Gorgeous Goodies

I haven’t had much spare time for felting this week but I did receive this gorgeous bundle of fibre from my blogland friend and fellow Artybird student, Jane Mercer of Takingaturn.

We did a fibre swap after she read my post about sculpting with different breeds and this lovely bundle arrived last weekend. So far I have only been able to make one piece. The purple bag at the bottom of the picture contains Cap Merino, a breed that I have read lots about but as yet not had a chance to play with. I was so excited to be able to try it out. From what I have read I was led to believe it would felt very quickly and form a very firm felt with a smooth (not at all hairy) surface.

Armed with this information I thought I was holding the Holy Grail of wools for sculptural felt so HAD to try making a 3D piece with it.

It didn’t quite felt as I expected, in fact it took a lot longer than most of the wools I had previously tried just to get to the prefelt stage. I was so surprised by this I made the same piece from BFL to see if I was just having an off day, but the Cap Merino took twice as long to felt as the BFL piece below.

Felting time aside, it does have some very nice qualities though, it does form quite a firm felt when compared with conventional merino (it’s not as firm as the coarser wools such as Finnish), and the surface is very smooth and soft. It also forms really nice sharp folds and does hold 3D shapes well.

This is what it looks like before felting, it’s a fine, very short staple fibre with some crimp:

Here is the piece I made (using the same resist template I used for the other sculpture tests).

And the BFL piece (I blended red and blue with a little white silk):

As promised in my last post, I have been playing with crayons and other mark making implements as part of my C&G course, doing this has been a real trip down memory lane, it’s just like being back in art class at primary school ;).  I expect to be using these as design inspiration for felt pieces. They all started out from images of bone cross sections like this.

20 comments

  1. Thanks Teri for mentioning our swop. I like the smooth finish of the cap , but feel its denseness means it doe s not have the liveliness of other fibres. It am still trying to find out Cap a breed or just cut up merino. It certainly made a nice finish in your test sample.

  2. Thanks Teri for mentioning our swop. I like the smooth finish of the cap , but feel its denseness means it doe s not have the liveliness of other fibres. It am still trying to find out Cap a breed or just cut up merino. It certainly made a nice finish in your test sample.

  3. Thanks Felicity, I'm a great admirer of your Cap Merino work, you paint outstanding "pictures" with it, your work was one of the reasons I was so excited to try this fibre.

  4. Thanks Felicity, I'm a great admirer of your Cap Merino work, you paint outstanding "pictures" with it, your work was one of the reasons I was so excited to try this fibre.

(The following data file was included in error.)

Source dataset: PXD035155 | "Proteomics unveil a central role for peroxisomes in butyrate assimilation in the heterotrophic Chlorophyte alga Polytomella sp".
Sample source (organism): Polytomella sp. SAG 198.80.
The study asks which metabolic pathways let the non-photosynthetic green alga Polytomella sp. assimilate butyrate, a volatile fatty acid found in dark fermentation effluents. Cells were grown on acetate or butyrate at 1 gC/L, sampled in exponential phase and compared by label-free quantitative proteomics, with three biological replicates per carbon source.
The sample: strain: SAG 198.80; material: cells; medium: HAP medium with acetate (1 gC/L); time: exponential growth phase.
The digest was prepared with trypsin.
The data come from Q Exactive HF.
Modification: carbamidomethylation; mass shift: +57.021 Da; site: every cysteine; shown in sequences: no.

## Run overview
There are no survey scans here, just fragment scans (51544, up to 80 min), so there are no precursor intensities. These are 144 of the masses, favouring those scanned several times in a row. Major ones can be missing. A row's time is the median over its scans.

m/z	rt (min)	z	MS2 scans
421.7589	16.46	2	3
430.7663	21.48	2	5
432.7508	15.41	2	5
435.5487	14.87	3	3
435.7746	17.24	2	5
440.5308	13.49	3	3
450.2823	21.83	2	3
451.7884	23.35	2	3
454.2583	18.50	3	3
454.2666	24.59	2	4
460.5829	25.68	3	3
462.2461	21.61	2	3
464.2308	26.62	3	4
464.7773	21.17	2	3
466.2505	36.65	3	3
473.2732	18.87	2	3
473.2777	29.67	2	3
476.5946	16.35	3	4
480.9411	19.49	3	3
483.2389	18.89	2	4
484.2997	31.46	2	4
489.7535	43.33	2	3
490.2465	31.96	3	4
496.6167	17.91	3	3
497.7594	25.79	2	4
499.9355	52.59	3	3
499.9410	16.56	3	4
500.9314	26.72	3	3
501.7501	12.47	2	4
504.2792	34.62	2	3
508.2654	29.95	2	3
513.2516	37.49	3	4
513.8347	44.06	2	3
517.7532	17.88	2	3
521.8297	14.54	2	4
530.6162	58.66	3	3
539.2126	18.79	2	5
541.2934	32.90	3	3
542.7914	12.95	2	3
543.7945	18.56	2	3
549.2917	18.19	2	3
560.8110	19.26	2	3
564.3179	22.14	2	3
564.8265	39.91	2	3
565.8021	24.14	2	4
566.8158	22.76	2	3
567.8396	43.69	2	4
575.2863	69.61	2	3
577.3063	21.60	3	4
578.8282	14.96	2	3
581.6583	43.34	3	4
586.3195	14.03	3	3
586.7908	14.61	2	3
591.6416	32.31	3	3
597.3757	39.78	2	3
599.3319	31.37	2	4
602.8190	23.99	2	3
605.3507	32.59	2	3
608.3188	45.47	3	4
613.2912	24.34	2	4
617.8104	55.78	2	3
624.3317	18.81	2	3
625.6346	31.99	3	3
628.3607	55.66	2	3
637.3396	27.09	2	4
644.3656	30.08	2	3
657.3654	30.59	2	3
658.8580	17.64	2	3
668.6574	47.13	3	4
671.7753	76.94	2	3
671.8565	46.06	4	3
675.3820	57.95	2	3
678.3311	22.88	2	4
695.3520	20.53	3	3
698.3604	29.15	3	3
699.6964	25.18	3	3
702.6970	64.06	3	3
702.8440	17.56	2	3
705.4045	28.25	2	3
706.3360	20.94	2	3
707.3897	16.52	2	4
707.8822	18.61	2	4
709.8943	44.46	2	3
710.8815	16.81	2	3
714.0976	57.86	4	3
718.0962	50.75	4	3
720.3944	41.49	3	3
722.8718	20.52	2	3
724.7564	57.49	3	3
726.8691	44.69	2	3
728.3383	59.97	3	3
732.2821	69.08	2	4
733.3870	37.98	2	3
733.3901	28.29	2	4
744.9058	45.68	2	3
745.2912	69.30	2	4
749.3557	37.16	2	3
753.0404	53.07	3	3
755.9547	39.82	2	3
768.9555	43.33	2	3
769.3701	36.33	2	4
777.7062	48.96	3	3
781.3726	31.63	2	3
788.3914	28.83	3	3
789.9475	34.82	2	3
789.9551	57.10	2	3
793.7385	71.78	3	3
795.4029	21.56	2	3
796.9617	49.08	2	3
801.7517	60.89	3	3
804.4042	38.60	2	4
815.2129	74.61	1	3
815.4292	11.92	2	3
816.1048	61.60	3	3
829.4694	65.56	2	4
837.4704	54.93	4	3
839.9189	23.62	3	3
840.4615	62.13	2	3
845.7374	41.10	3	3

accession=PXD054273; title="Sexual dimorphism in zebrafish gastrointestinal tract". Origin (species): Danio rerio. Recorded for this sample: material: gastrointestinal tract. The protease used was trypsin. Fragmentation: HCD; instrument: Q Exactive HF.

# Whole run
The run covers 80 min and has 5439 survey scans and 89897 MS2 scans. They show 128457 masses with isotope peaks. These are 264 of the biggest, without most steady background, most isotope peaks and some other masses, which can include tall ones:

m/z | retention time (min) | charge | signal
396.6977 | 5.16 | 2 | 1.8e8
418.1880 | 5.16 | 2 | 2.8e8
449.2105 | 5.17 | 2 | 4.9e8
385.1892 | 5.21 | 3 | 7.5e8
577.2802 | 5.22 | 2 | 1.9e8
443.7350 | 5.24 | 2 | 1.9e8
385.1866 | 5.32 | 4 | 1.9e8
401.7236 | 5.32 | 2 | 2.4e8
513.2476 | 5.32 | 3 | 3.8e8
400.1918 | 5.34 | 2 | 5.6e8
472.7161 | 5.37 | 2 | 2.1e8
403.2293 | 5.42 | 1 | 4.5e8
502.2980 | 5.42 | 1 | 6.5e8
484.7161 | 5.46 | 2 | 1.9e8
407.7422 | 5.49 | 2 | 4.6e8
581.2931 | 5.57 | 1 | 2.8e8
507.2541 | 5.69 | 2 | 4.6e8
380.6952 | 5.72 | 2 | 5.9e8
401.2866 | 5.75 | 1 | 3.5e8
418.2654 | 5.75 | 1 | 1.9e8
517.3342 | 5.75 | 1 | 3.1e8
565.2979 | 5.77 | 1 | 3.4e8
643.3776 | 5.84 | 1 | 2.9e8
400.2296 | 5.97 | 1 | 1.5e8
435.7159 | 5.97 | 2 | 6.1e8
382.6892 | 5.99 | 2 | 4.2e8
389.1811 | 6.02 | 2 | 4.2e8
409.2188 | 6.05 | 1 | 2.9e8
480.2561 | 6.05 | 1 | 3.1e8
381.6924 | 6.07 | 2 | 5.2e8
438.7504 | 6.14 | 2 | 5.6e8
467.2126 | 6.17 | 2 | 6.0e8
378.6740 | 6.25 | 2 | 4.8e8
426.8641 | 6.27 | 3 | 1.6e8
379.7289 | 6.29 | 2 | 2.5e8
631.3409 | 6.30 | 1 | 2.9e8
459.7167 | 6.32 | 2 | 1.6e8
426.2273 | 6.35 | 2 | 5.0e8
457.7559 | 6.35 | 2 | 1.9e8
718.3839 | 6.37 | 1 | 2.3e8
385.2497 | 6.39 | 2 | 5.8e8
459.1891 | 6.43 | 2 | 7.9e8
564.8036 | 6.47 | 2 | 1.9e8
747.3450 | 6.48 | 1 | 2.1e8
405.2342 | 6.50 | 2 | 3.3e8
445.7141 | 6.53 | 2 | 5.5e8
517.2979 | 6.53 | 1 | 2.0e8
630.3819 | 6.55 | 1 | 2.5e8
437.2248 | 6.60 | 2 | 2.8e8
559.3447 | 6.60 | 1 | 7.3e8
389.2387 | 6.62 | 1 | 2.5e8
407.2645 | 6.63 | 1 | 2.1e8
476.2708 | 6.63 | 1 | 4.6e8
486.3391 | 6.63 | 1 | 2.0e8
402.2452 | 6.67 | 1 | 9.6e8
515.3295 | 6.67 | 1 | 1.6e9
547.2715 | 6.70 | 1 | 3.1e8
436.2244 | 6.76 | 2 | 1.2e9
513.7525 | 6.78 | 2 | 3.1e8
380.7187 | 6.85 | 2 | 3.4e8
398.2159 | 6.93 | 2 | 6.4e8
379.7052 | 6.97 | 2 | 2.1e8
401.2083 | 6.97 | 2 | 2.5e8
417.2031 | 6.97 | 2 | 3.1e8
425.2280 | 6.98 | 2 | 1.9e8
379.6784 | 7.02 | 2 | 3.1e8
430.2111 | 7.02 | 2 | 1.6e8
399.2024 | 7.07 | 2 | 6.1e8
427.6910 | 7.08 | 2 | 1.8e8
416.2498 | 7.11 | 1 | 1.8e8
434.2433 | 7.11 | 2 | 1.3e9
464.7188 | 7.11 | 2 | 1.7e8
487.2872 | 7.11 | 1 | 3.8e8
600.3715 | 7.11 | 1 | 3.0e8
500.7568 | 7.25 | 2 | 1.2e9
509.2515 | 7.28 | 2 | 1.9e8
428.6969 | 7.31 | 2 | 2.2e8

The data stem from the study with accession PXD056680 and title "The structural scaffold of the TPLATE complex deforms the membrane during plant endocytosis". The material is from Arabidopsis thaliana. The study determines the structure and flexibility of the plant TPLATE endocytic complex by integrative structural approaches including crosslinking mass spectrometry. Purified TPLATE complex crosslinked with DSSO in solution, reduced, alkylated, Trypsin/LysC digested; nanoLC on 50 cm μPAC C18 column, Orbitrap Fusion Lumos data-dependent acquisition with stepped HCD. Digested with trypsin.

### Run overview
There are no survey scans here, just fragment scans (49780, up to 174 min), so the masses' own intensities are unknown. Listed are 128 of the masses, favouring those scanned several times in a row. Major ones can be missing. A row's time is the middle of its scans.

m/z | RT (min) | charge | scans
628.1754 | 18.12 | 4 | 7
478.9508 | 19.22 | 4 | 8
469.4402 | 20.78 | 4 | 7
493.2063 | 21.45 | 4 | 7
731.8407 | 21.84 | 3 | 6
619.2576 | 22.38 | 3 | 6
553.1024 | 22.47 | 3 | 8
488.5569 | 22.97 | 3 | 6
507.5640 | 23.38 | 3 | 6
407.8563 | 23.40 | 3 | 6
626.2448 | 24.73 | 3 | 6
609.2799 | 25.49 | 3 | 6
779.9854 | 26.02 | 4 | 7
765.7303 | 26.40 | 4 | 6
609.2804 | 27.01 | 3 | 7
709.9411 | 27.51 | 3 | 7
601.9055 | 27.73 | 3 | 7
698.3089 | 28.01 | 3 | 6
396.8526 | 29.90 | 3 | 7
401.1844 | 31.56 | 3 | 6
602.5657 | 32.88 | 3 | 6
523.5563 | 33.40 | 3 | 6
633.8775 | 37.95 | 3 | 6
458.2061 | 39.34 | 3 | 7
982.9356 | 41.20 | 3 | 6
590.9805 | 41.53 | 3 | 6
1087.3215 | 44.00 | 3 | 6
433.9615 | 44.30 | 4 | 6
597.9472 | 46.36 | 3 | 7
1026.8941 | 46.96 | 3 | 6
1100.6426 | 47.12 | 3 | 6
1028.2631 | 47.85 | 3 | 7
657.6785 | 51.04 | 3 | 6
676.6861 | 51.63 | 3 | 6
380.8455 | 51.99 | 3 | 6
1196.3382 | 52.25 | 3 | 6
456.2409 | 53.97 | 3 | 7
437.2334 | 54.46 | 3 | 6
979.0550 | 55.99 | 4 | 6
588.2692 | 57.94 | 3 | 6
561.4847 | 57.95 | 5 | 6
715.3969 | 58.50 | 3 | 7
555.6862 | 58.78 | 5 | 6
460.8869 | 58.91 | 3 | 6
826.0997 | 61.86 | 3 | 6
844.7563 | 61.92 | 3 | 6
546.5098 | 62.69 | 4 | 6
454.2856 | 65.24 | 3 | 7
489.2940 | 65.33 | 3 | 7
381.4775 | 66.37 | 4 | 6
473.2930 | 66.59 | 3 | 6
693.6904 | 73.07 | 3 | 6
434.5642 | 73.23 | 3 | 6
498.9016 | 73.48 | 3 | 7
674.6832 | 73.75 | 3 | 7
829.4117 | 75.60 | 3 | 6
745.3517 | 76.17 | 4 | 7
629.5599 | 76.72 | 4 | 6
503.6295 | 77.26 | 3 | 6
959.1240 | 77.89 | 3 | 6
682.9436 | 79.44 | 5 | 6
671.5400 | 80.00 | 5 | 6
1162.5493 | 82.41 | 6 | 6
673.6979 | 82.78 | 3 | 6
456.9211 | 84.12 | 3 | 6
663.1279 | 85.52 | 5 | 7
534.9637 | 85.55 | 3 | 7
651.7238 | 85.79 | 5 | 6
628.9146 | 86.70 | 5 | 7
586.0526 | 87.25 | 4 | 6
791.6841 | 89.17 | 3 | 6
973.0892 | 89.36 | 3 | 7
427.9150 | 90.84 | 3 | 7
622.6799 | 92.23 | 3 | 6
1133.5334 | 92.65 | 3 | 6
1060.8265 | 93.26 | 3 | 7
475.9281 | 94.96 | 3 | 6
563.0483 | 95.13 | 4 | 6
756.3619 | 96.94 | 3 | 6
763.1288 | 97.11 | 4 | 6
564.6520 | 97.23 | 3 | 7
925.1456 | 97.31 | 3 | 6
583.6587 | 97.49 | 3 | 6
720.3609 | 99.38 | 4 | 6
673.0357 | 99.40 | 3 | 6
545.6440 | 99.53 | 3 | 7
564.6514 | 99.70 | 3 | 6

5. Hi Jane, Kate suggested that the short staple merino supplied by Norwegian Wools is a different breed of Merino (from South Africa) but I'm not sure if that is the same as Cap Merino. I've read in a couple of places that Cap merino is just ordinary merino cut up into small fragments and carded into a batt but I don't know if that is just an urban myth. My other half is off to Germany in a couple of weeks so I'm trying to see if I can get some Cap Merino delivered to him so I can play some more….

  6. Hi Jane, Kate suggested that the short staple merino supplied by Norwegian Wools is a different breed of Merino (from South Africa) but I'm not sure if that is the same as Cap Merino. I've read in a couple of places that Cap merino is just ordinary merino cut up into small fragments and carded into a batt but I don't know if that is just an urban myth. My other half is off to Germany in a couple of weeks so I'm trying to see if I can get some Cap Merino delivered to him so I can play some more….

  7. Interesting – I haven't used the cap merino before but have used short fiber merino batts that are the short ends left over from the carding process I think. It felts really quickly so it sounds different than the cap. I like the result. Looks like you had fun with your design work.

  8. Interesting – I haven't used the cap merino before but have used short fiber merino batts that are the short ends left over from the carding process I think. It felts really quickly so it sounds different than the cap. I like the result. Looks like you had fun with your design work.

  9. I've got some short staple merino from Norwegian Wools and it's not the same as Cap merino. Cap is softer and even shorter fibres. If you look at the link below you can see it.
    http://postimg.org/image/u44bw8oi5/
    Left is Norvegian and right is Cap merino from Wollknoll.
    And by the way short Norwegian Wools get their short staple merino from some German supplier as well.

  10. I've got some short staple merino from Norwegian Wools and it's not the same as Cap merino. Cap is softer and even shorter fibres. If you look at the link below you can see it.
    http://postimg.org/image/u44bw8oi5/
    Left is Norvegian and right is Cap merino from Wollknoll.
    And by the way short Norwegian Wools get their short staple merino from some German supplier as well.

  11. Hi Felicity – thanks for posting the image of the 2 wools, this is really interesting. I'm just about to order some short staple merino batts from Norwegian wools for my C&G course so I will be very interested to compare how they both felt…

  12. Hi Felicity – thanks for posting the image of the 2 wools, this is really interesting. I'm just about to order some short staple merino batts from Norwegian wools for my C&G course so I will be very interested to compare how they both felt…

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